While most states in the U.S. have some type of distracted driving laws, they are not equally robust. In fact, many laws fall short in prohibiting dangerous distractions for all drivers. Other laws are also only secondary laws, which means police can’t enforce texting or cell phone use effectively and cannot issue citations or tickets to drivers without another traffic violation taking place.
Here are some details about Wisconsin’s distracted driving laws:
- All drivers are prohibited from text messaging when driving.
- Cell phone use (both handheld and hands-free) is prohibited for drivers with probationary licenses or instruction permits.
While Wisconsin does enforce a primary law that bans texting for all motorists, the state’s distracted driving laws still fall short by only banning cell phone use for novice drivers, rather than all motorists. This means drivers can still use a handheld cell phone and put others at risk of suffering preventable harm. Passing a handheld ban, as other states have done, would be a big step in fighting the distracted driving epidemic.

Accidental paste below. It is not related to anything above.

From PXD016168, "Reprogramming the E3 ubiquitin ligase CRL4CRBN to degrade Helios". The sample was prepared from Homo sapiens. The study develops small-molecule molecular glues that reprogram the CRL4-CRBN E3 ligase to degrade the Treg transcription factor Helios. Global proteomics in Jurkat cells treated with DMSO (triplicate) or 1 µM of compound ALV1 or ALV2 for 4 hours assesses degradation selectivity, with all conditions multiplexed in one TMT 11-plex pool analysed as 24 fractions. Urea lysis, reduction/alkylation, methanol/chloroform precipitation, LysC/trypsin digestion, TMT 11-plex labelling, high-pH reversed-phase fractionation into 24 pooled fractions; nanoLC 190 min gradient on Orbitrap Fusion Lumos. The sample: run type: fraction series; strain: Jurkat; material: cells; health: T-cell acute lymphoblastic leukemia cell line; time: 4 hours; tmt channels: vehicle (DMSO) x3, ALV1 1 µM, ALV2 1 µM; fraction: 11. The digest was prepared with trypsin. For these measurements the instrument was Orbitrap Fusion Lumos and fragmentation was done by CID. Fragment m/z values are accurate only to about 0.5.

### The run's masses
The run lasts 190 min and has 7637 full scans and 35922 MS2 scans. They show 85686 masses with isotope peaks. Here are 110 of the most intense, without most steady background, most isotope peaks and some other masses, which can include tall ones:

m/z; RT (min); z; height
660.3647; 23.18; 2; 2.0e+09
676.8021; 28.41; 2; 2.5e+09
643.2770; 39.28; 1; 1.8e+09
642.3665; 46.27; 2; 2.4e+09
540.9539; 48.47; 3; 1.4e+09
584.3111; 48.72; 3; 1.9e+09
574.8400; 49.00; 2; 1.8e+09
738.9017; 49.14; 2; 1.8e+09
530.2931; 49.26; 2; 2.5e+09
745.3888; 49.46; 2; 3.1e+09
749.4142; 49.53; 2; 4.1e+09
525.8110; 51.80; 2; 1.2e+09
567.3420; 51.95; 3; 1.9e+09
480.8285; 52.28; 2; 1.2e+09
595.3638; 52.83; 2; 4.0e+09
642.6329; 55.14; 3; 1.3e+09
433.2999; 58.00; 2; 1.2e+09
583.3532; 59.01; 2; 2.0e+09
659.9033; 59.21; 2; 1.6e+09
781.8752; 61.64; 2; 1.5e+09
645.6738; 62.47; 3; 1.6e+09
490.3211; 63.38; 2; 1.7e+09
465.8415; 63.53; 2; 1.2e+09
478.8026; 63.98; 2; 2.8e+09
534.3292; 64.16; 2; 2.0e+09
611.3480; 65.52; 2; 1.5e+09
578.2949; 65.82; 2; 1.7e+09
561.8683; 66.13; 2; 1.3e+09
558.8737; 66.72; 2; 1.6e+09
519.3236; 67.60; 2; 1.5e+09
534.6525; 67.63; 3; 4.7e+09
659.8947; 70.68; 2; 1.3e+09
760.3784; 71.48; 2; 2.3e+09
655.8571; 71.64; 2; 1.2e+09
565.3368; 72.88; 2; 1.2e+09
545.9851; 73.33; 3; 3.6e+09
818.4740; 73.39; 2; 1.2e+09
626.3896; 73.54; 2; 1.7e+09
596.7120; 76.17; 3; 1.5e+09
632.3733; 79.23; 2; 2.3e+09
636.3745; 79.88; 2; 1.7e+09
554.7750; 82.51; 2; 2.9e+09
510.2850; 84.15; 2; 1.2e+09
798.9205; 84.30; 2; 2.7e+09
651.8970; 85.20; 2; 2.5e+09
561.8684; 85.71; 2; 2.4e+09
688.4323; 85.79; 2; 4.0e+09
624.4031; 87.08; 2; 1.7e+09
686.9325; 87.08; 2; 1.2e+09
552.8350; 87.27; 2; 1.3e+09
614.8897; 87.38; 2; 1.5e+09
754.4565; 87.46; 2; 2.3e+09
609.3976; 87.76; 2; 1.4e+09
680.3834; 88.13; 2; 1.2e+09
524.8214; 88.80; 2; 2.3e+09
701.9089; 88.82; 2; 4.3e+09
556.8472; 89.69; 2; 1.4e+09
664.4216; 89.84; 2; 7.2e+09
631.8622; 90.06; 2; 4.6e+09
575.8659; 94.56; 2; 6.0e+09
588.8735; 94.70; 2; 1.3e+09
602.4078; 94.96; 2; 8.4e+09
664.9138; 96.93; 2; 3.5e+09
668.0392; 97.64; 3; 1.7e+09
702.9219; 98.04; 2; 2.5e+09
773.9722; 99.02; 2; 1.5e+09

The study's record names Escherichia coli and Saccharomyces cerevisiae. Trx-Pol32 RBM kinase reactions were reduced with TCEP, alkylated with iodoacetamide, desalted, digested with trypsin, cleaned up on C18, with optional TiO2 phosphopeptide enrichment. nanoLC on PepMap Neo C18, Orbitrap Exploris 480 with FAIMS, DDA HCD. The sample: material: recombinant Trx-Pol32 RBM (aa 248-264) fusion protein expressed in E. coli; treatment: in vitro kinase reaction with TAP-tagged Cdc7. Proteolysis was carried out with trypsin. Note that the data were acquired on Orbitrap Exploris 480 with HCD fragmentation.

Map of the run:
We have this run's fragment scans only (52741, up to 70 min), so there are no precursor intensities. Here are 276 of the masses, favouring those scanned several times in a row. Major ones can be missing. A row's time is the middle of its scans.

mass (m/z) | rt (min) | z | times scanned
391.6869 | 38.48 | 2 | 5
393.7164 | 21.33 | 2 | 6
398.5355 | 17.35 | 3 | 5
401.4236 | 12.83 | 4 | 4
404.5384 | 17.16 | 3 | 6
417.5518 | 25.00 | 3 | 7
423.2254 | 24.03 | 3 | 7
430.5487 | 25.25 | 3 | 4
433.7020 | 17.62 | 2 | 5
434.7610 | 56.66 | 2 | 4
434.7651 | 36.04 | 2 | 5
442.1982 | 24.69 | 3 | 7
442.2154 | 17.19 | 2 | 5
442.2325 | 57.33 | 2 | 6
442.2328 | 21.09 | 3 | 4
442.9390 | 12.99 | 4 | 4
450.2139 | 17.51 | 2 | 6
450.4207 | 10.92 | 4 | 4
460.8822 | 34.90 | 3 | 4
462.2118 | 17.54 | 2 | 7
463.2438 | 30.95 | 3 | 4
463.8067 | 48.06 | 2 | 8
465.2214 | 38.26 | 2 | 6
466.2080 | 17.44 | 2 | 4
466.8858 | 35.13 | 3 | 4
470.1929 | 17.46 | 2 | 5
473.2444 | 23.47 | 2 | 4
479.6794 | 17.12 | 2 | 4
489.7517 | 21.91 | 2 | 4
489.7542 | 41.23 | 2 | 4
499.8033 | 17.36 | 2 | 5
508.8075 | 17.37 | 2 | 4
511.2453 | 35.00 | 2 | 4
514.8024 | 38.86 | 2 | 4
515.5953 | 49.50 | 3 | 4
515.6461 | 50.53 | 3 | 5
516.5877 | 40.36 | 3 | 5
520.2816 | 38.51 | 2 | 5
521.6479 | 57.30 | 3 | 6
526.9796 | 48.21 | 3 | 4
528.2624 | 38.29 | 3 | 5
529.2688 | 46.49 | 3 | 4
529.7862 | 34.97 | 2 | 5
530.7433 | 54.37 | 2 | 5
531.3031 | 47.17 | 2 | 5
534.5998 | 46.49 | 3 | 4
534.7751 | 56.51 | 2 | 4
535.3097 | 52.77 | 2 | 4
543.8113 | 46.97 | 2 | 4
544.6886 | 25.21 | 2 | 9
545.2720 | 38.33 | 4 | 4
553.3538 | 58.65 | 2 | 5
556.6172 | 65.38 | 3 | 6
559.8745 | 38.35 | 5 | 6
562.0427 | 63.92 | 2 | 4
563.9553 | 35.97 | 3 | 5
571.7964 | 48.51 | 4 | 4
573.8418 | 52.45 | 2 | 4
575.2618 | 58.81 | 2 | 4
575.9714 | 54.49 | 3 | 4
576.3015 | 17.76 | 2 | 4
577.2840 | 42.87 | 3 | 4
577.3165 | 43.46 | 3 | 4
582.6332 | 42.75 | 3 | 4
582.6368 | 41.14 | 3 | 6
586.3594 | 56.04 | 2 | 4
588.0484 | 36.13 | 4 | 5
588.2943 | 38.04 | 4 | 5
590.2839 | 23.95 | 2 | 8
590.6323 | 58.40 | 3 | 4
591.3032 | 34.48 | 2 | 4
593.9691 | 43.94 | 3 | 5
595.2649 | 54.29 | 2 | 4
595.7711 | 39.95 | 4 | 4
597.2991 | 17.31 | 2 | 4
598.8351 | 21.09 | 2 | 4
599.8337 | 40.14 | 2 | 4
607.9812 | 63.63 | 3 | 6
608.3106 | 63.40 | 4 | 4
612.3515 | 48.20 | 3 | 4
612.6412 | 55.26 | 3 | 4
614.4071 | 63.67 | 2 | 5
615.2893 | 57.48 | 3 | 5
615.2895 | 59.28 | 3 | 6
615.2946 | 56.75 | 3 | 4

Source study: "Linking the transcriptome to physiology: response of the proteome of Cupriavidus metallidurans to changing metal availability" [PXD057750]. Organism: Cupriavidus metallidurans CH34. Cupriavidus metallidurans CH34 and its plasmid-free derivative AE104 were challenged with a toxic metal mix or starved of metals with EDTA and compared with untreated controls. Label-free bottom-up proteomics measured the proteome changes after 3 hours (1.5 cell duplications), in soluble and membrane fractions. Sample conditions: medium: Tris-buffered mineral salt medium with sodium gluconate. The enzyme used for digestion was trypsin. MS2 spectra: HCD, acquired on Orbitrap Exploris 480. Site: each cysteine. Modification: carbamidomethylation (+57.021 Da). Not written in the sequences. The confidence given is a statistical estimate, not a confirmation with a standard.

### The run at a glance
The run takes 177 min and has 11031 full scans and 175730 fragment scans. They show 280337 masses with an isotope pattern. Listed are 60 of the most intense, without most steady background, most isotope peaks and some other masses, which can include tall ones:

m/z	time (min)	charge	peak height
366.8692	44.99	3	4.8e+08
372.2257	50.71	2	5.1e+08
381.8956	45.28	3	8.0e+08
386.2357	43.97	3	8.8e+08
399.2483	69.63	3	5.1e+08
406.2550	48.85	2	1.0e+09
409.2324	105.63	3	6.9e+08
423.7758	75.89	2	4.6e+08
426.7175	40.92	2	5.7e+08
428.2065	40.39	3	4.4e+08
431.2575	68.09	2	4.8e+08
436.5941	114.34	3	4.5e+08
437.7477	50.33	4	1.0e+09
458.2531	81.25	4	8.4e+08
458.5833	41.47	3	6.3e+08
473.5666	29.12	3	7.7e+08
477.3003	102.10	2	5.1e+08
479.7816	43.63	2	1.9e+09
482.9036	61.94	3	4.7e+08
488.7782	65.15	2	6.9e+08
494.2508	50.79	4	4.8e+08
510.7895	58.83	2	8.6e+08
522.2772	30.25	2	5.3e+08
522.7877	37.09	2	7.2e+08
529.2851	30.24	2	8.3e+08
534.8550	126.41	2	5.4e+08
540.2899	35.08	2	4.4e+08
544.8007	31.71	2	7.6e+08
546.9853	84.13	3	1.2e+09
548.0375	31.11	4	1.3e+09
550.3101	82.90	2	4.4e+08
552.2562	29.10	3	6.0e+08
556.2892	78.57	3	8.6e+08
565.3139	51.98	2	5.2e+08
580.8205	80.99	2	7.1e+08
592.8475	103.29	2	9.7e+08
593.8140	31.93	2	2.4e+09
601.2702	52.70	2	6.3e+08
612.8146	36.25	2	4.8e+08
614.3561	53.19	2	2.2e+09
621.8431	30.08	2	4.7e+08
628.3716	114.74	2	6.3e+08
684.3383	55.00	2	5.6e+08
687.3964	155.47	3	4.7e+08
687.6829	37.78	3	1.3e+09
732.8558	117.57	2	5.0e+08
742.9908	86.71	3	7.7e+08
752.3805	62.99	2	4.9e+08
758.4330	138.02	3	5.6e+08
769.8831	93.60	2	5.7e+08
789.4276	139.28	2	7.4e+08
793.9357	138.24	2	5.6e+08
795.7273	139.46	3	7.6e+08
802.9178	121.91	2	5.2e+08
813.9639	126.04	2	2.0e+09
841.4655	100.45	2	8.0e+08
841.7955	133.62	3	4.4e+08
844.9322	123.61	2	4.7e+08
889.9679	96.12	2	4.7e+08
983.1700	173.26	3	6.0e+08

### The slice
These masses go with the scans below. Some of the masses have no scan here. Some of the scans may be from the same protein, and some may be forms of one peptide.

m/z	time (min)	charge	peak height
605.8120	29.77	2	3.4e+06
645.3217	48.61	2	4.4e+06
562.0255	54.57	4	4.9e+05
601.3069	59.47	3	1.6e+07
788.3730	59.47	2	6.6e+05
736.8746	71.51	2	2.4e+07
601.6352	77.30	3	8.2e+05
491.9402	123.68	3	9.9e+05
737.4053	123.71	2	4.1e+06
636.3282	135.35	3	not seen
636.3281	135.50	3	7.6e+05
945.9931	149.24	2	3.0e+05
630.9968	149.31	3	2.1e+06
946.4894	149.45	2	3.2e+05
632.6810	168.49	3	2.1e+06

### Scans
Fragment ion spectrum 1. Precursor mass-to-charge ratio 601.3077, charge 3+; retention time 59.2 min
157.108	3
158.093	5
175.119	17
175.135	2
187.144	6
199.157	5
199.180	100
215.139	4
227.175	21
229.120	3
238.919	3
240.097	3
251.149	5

Even with tougher laws in place, however, distracted driving will still likely occur. Every day, drivers can be seen texting or using a handheld cell phone, which speaks volumes about the need to change the way our society views its relationship with cell phones. As more Americans are constantly plugged into their phones, it becomes important to raise awareness about the dangers of using a phone behind the wheel, the importance of making safety a priority, and the fact that a text or call can always wait until you are off the road. Raising awareness will likely be the key to stemming the tide of roadway deaths.
At Casey Law Offices, S.C., our Wisconsin car accident lawyer urges local residents to remember that texting and using a cell phone while driving can have devastating consequences that alter the lives of others. Because we also know that distracted driving is not a problem that will be resolved overnight, we also pledge our support and offer our services to victims who suffer injuries in car accidents that could and should have been prevented.
If you or a loved one have been hurt in any type of motor vehicle accident by a driver who was distracted at the time, you have the right to file a personal injury claim and pursue compensation for your damages, including any medical bills, lost income, pain and suffering, and more. Distracted driving is a negligent act, and motorists who choose to increase crash risks rather than upholding their legal duty to drive safely can be held accountable when their actions lead to preventable injuries or death.
To discuss a potential car accident case with a member of our legal team, contact us for a FREE consultation.